On Tuesday morning, two days before entering the NBA Draft with just a second-round pick at his disposal, Celtics president of basketball operations Brad Stevens was asked about how he planned to upgrade his team that fell just two wins short of an NBA championship.
“I think we have to walk a fine line a little bit,” he said then. “I think teams are fragile. I think the way teams work together and operate together are fragile. And I think your identity as a team, when you find one that’s successful, which we did this year on the defensive end of the floor and when we were at our best sharing the ball offensively, those things are fragile. So to just add doesn’t mean that you’re not taking something away from the group.”
With that guiding light in mind, the Celtics on Thursday stood pat with the No. 53 overall pick and selected Alabama freshman guard JD Davison rather than cobbling together some package of current players or future picks in order to acquire a better pick.
“I mean, the costs for moving up was just too, too much for where we are,” he said late Thursday night. “And whether that was into the 20s or even the 30s or the low 40s, for us, it was OK [not to]. We’ve got a good list of guys that we’re comfortable with, and as the draft continued and it became obvious that we had two or three guys still on our board there in the last couple of picks to choose from, [we] felt pretty good about it.
“Tonight was about finding somebody that we could invest in, that we could put a lot of time into, that we could help grow in their young career, and hopefully help JD or whoever we picked in that spot get better and really start their career off on the right foot with an investment from a staff and an organization for the long term. So we weren’t looking for anybody, necessarily, that was going to come in and change the game for our team at 53. And so we talked about moving up, but parting with significant players on our team or parting with draft assets that you can use with these [trade exceptions] and those types of things didn’t make much sense.”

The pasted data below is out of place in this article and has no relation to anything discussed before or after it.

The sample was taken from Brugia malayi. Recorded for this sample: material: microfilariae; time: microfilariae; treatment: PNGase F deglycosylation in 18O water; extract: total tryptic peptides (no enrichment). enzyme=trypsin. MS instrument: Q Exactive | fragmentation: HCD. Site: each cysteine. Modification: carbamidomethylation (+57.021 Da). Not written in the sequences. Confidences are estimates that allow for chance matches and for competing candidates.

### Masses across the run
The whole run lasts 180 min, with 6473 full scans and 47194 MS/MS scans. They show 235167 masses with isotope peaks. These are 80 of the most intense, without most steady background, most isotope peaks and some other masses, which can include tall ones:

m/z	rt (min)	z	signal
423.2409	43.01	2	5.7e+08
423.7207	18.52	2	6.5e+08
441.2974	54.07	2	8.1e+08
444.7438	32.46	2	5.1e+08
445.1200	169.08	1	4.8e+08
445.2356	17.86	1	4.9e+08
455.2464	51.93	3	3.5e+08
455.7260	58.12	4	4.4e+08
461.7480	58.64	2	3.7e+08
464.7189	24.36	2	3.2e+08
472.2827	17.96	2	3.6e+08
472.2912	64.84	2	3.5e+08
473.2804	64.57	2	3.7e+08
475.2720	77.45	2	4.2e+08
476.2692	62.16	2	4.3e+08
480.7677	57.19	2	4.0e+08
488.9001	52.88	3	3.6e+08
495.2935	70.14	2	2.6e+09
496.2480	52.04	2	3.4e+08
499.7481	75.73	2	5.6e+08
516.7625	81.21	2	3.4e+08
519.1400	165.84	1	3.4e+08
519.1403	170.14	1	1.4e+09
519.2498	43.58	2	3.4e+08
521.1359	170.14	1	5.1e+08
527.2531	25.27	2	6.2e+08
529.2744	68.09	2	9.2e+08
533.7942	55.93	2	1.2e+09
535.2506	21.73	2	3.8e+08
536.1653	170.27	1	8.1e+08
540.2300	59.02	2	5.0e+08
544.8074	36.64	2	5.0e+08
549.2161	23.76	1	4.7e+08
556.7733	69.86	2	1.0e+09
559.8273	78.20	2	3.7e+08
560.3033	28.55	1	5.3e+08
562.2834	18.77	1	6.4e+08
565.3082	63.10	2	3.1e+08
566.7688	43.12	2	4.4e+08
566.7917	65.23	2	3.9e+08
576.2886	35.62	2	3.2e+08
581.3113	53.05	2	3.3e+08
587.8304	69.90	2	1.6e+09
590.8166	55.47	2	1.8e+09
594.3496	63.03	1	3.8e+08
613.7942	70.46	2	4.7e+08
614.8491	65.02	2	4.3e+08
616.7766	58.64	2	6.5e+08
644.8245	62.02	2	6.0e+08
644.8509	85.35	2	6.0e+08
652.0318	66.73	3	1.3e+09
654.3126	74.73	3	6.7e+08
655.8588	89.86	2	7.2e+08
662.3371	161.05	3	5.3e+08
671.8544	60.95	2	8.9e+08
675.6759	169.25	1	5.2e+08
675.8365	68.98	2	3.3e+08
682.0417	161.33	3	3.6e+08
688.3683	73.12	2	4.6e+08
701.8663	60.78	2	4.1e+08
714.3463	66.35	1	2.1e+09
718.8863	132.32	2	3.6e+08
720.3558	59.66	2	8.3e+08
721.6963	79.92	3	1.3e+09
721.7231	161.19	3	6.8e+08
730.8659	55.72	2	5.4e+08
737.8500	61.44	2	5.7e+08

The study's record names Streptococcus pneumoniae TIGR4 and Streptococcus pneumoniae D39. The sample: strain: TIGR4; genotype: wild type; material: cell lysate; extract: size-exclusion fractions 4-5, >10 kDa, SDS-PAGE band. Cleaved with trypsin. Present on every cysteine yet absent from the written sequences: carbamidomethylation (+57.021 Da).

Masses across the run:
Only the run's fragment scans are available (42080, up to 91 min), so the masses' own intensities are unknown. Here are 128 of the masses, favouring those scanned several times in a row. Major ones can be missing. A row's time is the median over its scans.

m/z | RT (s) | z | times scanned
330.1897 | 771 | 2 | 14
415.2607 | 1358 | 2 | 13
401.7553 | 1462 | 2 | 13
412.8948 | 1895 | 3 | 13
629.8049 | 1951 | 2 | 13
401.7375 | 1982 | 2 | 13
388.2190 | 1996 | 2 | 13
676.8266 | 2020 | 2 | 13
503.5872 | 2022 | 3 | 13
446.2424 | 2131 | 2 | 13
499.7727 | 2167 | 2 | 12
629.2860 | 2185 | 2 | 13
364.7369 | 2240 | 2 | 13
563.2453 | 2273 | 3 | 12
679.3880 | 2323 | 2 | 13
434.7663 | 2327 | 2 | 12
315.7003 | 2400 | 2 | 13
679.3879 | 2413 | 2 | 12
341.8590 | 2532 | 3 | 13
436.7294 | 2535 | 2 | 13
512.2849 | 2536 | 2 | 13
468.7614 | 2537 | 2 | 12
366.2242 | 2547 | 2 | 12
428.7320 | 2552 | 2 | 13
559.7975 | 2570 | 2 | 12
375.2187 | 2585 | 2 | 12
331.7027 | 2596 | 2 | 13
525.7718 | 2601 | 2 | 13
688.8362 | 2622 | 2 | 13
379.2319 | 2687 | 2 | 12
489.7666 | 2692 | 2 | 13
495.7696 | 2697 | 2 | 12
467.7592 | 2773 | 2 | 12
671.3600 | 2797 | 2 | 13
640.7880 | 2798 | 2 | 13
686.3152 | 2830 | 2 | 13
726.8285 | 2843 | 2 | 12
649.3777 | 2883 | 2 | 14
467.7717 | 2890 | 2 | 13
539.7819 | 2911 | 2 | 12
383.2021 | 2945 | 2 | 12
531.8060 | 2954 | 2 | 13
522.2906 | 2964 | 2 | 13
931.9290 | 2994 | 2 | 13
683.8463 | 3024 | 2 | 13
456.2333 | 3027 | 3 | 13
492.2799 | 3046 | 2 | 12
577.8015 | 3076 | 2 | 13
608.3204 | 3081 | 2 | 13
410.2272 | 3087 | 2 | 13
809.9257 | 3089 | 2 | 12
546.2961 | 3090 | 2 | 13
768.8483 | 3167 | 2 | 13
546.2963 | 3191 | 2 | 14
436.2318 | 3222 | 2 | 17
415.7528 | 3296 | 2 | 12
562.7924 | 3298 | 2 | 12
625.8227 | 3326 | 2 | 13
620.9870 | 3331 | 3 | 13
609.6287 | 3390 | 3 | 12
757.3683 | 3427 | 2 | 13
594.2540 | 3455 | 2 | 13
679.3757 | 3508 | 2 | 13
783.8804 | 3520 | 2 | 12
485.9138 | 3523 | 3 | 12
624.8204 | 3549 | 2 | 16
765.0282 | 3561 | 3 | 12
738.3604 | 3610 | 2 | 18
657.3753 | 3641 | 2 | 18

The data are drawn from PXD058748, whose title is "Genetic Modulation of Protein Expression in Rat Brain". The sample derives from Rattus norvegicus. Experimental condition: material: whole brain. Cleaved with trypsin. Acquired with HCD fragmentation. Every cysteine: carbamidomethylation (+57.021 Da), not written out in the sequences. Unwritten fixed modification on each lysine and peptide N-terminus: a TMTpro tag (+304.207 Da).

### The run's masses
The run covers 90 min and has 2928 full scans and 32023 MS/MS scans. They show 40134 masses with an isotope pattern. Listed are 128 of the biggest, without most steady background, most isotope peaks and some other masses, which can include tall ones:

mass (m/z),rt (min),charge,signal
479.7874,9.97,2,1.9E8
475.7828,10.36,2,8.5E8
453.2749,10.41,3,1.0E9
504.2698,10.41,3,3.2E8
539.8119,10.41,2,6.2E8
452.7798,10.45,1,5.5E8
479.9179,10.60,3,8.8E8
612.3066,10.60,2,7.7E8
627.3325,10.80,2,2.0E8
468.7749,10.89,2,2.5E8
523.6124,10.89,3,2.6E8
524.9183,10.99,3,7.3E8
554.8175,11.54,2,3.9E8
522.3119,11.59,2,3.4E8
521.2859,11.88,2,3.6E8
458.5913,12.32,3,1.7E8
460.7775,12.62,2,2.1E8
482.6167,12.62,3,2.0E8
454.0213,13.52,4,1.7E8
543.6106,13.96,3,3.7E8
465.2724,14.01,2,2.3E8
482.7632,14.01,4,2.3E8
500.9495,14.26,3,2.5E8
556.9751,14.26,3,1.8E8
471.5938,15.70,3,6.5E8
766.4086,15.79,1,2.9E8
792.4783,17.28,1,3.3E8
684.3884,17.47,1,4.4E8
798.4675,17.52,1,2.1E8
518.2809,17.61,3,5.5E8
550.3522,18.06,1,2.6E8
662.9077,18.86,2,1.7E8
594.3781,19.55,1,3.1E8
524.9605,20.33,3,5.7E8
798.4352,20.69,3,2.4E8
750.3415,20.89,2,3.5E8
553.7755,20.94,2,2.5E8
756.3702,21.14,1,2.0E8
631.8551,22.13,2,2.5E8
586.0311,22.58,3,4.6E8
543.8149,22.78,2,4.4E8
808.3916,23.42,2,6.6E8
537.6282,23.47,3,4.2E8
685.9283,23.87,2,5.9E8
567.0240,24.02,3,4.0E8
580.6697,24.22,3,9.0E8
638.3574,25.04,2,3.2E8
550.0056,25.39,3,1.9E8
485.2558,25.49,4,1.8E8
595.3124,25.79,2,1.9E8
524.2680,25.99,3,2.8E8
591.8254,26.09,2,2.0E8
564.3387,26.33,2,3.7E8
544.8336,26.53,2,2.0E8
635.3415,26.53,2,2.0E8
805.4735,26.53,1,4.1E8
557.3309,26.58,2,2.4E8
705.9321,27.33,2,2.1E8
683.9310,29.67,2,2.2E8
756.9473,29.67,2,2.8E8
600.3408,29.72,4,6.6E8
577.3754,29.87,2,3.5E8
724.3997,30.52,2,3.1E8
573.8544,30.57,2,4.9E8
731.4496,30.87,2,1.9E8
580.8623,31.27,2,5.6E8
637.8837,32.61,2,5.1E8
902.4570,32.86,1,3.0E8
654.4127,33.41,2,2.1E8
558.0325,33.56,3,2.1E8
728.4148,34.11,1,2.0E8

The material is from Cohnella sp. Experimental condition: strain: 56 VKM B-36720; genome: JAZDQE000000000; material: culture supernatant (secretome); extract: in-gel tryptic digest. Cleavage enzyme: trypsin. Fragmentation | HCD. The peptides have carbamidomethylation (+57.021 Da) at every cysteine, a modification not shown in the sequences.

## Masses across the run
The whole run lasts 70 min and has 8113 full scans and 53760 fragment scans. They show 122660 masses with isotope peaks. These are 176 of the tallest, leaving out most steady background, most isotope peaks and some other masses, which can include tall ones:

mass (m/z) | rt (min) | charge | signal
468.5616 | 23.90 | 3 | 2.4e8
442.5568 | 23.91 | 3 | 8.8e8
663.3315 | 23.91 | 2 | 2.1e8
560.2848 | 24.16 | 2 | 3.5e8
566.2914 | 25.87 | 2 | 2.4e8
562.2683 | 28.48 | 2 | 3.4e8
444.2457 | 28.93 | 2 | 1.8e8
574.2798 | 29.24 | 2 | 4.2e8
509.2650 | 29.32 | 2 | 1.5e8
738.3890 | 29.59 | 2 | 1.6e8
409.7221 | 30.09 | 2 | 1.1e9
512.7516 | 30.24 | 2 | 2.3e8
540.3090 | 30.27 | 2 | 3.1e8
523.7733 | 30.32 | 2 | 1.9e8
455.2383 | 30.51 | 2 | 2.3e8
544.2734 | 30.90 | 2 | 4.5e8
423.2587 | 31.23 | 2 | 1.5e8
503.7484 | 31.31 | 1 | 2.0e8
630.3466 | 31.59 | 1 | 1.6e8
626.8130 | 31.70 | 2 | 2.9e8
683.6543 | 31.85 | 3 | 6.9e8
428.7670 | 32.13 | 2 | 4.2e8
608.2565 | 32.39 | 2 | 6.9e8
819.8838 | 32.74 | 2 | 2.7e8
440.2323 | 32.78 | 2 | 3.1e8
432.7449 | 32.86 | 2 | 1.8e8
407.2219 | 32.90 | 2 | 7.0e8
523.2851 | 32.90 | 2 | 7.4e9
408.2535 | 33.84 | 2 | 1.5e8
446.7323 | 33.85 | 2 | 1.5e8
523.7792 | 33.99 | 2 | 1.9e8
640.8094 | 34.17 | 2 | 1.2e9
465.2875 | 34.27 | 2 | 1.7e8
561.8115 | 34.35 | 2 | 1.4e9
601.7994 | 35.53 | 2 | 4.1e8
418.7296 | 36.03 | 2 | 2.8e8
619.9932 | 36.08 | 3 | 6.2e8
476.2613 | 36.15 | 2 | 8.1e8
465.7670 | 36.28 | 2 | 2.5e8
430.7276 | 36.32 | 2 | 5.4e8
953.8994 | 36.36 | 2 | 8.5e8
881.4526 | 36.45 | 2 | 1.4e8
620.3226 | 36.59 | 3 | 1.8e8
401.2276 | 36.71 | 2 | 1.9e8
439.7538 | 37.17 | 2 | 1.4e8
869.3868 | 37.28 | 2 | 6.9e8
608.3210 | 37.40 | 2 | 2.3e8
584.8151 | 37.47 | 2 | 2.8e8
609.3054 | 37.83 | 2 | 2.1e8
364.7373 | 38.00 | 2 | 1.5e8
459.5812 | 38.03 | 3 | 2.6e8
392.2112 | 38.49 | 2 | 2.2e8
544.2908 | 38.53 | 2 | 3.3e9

Davison, a 6-foot-3 point guard, was a consensus top-20 recruit in the class of 2021 and averaged 8.5 points and 4.3 assists for the Crimson Tide as a freshman last season. He scored a season-high 20 points in a December win over Gonzaga and has excellent speed and athleticism, but connected on just 30 percent of his 3-pointers and averaged 2.9 turnovers over 25.8 minutes per game.
Davison did not complete a pre-draft workout with the Celtics, but Stevens watched him practice last October and Boston’s scouting staff saw him play in person several times.
“He had some incredible games, and he had some games where he looked like a freshman,” Stevens said. “So he has consistently competed, consistently carried himself well on the court, and the ability to get into the paint is a hard thing to be able to do in this league…We do think he has a good feel as far as getting the ball out of his hands quickly and finding the right people, especially on spot-ups. He’s very unselfish in that regard.”
The Celtics traded their first-round pick, which turned into the 25th overall choice, to the Spurs in last February’s trade that brought guard Derrick White to Boston.
It was the second consecutive season in which Boston had only a second-round pick. Last year the team drafted French forward Juhann Begarin 45th overall. The year before that, Boston used a second-round choice on Israeli point guard Yam Madar. But this season, Boston moved away from the draft-and-stash approach, in which international players remain overseas to develop after being selected, while teams retain their draft rights.
“We’re in a position roster-wise where we can focus on the development of a young player, too,” Stevens said. “I think that’s important … Barring anything crazy here, he’s not going to have a ton of pressure to come in and impact us right away or move the needle for us right away. He’ll be able to compete for minutes just like anybody else. At the same time, he can grow, develop, focus his attention on improving.”